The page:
This one is hard! Start with less-tasty food. It’s also easier if the food is further away. I generally start with boring things like broccoli or apples. I also start with that behind the dog or several meters away to the side. Don’t ask your dog to step over bacon right away!
Try with this behind the dog by 6 feet, then by 3 feet, then to each side by 6 feet, then on either side by 3 feet. Eventually, ask your dog to listen with the food 3 feet in front of him. If you’re working on come when called or other movement-based tasks, eventually ask your dog to step over the distractions to get to you!
Can you listen when we’re near…?
- A bowl of broccoli, apples, carrots, or other uninteresting food?
- An empty food bowl?
- A bowl of kibble with a lid?
- An open bowl of kibble?
- A piece of lunch meat?
- A new squeaky toy?
- An old rope toy?
- Your favorite toy?
- A tennis ball?
- A rolling ball?
What’s that Noise? What am I Standing On?
This list gets harder if the noises are louder or the surfaces are more unusual. Start with the loud noises being played on a CD or YouTube video at a low volume! If you’re using “the real thing,” keep it quiet and far away at first.
Can you listen when…?
- You’re standing on concrete
- You’re standing on loose gravel or sand
- You’re standing on an elevated surface
- You’re standing on metal (like a manhole cover or storm drain)
- You’re on a squishy surface, like a bed or couch
- You’re on stairs (if physically possible)
- You’re on wet grass
- You’re standing in 1-2 inches of water
- You’re standing on snow or mud
- A thunderstorm music track plays
- Alarms are going off
- Dogs are barking
- Loud music is playing
- Vacuum cleaner is running
- Truck is idling
What is My Human DOING?
This one is fun! Get moving and see if your dog can listen when you’re doing different things. Move slower or make smaller movements to make things easier.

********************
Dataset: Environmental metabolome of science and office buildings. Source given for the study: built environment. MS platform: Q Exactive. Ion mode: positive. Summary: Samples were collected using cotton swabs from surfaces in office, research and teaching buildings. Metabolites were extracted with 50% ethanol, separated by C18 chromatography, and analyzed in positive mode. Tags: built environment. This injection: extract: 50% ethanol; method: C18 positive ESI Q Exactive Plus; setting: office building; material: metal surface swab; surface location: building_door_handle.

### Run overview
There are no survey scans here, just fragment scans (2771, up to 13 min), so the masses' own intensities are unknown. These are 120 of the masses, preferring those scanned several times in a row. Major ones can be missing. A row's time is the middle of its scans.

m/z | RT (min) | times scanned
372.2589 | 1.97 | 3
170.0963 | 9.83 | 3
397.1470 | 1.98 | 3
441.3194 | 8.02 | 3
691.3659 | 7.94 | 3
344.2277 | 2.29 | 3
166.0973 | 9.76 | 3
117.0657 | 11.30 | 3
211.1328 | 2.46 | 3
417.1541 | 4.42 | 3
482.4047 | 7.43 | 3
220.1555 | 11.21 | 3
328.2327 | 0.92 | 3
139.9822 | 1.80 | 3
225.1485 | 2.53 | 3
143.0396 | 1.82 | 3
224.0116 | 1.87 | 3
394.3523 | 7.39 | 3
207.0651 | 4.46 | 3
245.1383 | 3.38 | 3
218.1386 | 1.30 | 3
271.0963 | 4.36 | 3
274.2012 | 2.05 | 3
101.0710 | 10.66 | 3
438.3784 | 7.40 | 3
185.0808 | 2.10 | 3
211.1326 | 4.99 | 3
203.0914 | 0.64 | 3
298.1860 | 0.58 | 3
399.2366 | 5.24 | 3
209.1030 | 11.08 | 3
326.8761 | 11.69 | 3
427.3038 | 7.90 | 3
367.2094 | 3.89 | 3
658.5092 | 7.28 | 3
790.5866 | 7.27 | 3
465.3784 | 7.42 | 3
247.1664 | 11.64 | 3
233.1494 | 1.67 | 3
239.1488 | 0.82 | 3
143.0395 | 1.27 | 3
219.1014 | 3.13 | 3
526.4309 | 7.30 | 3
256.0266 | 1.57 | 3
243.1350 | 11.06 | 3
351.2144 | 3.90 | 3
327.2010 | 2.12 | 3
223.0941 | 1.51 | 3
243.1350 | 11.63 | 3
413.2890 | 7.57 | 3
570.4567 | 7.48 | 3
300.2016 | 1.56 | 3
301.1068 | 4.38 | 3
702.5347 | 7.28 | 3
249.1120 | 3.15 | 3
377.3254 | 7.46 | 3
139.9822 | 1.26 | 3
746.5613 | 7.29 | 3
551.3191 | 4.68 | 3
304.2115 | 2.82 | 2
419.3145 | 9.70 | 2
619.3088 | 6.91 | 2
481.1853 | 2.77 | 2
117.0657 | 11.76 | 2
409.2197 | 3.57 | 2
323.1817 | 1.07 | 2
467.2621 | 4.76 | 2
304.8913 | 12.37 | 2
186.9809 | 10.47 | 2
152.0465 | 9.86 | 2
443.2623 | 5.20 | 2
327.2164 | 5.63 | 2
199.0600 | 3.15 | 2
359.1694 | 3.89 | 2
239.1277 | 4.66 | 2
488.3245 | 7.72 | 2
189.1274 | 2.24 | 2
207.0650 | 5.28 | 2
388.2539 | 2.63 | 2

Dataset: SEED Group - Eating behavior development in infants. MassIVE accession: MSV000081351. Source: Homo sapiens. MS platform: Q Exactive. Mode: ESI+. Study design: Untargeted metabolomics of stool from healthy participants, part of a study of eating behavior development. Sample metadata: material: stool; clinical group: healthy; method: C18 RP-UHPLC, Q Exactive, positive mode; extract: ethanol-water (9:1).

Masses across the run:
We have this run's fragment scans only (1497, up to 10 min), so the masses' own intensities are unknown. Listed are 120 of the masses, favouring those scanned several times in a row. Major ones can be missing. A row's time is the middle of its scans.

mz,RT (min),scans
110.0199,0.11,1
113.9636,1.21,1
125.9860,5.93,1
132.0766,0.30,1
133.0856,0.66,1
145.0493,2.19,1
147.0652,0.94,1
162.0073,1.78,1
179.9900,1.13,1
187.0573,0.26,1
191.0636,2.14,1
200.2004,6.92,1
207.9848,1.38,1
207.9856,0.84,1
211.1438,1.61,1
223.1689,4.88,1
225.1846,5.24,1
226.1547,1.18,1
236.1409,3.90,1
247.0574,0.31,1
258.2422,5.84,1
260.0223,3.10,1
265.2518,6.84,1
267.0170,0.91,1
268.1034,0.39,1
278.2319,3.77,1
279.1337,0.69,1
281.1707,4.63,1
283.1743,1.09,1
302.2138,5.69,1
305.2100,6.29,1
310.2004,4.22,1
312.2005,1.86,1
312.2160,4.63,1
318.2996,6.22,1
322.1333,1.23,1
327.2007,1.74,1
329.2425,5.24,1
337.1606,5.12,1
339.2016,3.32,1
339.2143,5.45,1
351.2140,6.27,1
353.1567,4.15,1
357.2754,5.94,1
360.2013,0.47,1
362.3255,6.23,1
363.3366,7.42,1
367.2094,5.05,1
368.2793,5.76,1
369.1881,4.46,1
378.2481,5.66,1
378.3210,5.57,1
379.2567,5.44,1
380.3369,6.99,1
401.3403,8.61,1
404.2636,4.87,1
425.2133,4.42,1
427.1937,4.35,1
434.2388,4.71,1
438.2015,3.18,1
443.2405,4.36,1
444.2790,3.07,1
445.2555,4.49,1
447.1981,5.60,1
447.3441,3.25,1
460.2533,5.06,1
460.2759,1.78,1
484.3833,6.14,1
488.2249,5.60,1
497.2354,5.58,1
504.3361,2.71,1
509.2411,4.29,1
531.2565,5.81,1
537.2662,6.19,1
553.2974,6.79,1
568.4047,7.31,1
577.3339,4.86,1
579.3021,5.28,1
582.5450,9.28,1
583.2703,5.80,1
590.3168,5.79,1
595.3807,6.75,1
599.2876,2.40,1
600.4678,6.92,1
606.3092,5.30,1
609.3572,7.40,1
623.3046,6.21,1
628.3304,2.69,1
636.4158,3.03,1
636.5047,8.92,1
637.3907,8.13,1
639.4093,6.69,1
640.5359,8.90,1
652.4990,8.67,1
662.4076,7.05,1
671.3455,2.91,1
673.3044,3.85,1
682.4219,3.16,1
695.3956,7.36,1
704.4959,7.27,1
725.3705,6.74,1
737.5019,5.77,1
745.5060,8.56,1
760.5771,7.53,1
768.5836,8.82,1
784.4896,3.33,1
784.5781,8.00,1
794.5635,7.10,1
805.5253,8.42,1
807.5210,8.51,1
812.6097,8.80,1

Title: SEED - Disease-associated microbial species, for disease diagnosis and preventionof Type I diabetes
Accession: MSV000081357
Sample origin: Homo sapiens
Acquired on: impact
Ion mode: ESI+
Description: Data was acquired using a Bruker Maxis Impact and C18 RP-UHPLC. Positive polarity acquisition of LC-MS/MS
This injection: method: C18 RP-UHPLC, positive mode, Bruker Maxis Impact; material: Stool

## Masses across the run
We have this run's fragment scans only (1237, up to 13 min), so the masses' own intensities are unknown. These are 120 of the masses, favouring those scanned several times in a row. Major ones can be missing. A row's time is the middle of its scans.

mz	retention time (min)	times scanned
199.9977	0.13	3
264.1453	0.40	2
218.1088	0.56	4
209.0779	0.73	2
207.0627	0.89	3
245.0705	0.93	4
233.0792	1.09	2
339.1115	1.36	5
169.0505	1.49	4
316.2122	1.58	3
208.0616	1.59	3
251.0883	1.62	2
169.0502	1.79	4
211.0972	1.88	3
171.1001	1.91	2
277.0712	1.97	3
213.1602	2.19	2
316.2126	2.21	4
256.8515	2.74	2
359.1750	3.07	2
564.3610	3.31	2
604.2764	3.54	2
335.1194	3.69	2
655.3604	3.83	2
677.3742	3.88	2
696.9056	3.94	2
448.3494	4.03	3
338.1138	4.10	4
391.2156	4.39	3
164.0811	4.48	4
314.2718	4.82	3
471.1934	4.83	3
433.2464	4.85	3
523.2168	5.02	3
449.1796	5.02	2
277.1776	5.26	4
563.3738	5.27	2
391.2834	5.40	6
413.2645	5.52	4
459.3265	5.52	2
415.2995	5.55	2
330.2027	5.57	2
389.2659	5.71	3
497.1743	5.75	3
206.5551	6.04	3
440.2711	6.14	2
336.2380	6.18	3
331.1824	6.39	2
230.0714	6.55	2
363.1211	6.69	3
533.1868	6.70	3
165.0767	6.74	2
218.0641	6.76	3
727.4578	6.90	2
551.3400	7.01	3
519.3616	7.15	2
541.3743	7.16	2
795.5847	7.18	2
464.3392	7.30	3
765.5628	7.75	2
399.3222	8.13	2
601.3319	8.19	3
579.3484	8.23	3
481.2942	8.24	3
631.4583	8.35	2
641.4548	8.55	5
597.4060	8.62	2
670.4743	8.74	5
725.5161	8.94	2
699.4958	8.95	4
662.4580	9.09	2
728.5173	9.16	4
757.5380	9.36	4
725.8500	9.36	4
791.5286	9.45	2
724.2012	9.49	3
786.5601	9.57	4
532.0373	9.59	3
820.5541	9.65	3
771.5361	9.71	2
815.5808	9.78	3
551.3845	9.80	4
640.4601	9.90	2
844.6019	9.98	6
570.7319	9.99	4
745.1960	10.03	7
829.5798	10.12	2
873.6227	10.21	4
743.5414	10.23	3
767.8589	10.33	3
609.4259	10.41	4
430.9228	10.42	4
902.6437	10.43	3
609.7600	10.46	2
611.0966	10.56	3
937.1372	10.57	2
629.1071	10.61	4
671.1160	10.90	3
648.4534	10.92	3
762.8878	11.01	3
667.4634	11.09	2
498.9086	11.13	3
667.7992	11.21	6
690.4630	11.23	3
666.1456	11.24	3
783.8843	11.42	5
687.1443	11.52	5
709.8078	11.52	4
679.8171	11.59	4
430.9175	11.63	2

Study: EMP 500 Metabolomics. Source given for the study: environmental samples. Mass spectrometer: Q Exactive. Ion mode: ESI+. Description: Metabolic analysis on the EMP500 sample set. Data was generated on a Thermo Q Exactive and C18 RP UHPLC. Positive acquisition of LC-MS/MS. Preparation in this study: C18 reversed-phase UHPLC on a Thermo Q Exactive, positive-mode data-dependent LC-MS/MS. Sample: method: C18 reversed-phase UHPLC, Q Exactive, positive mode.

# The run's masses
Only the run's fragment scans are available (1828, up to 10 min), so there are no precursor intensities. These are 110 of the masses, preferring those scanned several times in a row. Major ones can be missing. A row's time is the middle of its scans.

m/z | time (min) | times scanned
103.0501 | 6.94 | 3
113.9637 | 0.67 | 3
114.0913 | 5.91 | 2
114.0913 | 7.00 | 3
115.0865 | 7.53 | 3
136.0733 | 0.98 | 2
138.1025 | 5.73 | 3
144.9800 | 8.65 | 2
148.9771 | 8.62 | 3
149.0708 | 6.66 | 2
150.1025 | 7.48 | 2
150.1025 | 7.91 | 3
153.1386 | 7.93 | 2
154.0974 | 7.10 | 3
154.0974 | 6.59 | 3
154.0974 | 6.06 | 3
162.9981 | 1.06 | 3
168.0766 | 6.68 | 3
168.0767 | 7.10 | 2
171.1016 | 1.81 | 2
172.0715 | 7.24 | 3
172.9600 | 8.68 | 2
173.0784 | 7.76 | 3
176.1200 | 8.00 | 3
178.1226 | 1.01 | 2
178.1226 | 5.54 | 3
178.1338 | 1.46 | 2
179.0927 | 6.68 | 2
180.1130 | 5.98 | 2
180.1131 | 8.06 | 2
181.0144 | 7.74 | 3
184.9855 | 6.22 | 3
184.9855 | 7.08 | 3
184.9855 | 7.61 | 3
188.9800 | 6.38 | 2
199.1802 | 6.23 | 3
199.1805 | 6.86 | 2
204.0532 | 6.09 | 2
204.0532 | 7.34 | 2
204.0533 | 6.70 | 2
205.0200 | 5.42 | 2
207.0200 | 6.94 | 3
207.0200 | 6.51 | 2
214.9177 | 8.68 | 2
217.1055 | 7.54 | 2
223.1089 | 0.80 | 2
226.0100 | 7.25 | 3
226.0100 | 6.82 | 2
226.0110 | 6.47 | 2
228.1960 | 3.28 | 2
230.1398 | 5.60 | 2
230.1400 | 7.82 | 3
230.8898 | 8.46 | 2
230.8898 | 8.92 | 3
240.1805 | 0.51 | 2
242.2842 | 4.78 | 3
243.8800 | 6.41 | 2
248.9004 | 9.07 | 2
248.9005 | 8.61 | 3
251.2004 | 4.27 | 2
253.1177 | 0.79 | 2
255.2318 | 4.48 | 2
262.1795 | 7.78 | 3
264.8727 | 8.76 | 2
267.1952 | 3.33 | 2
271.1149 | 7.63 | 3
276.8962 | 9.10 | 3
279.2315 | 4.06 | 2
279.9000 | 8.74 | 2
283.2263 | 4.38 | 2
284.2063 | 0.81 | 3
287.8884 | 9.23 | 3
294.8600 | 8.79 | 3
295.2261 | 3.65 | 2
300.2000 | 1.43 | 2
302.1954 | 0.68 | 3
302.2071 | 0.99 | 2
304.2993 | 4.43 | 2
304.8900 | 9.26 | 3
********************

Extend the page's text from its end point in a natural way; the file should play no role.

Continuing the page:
Can you listen when your Human is….?
- Looking off into the distance?
- Twisting to look behind her?
- Standing at an angle?
- Facing the wall?
- Marching in place?
- Hopping on one foot in place?
- Twisting her torso?
- Jogging in place?
- Doing jumping jacks?
- Waving her arms around?
- Lying on the ground?
Hey! Who’s That Over There?
This list gets harder if you add more people or have people closer by. Some dogs will also find it harder if it’s dark out.
Can you listen when…?
- There’s a man in the room
- There’s a woman in the room
- There’s a dog walking past
- There’s a dog sitting with his back to you
- Puppies bark
- There’s a dog playing frisbee nearby
- There’s a person with a backpack nearby
- There’s a person with a walker, cane, or wheelchair
- A cat walks by
A squirrel is in a tree
- Kids are playing*
- Joggers run past
- Bikers go by
- Cars go by
- Motorcycles go by
- Rollerbladers or skateboarders go by
- Baby strollers go by
- Toddlers are yelling*
- Toddlers are running*
- Babies are crawling*
- Babies are crying*
*Be safe around kids. Use leashes and baby gates to keep everyone separate!
Kayla is from Ashland, Wisconsin but currently lives on the Panamerican Highway. She holds a degree in biology from Colorado College and has spent years working in zoos, animal shelters, and as a private dog trainer. She is currently putting her knowledge to use as a freelance writer while she builds Journey Dog Training. She is a Certified Dog Behavior Consultant. She shares her life with her dog Barley and her boyfriend Andrew.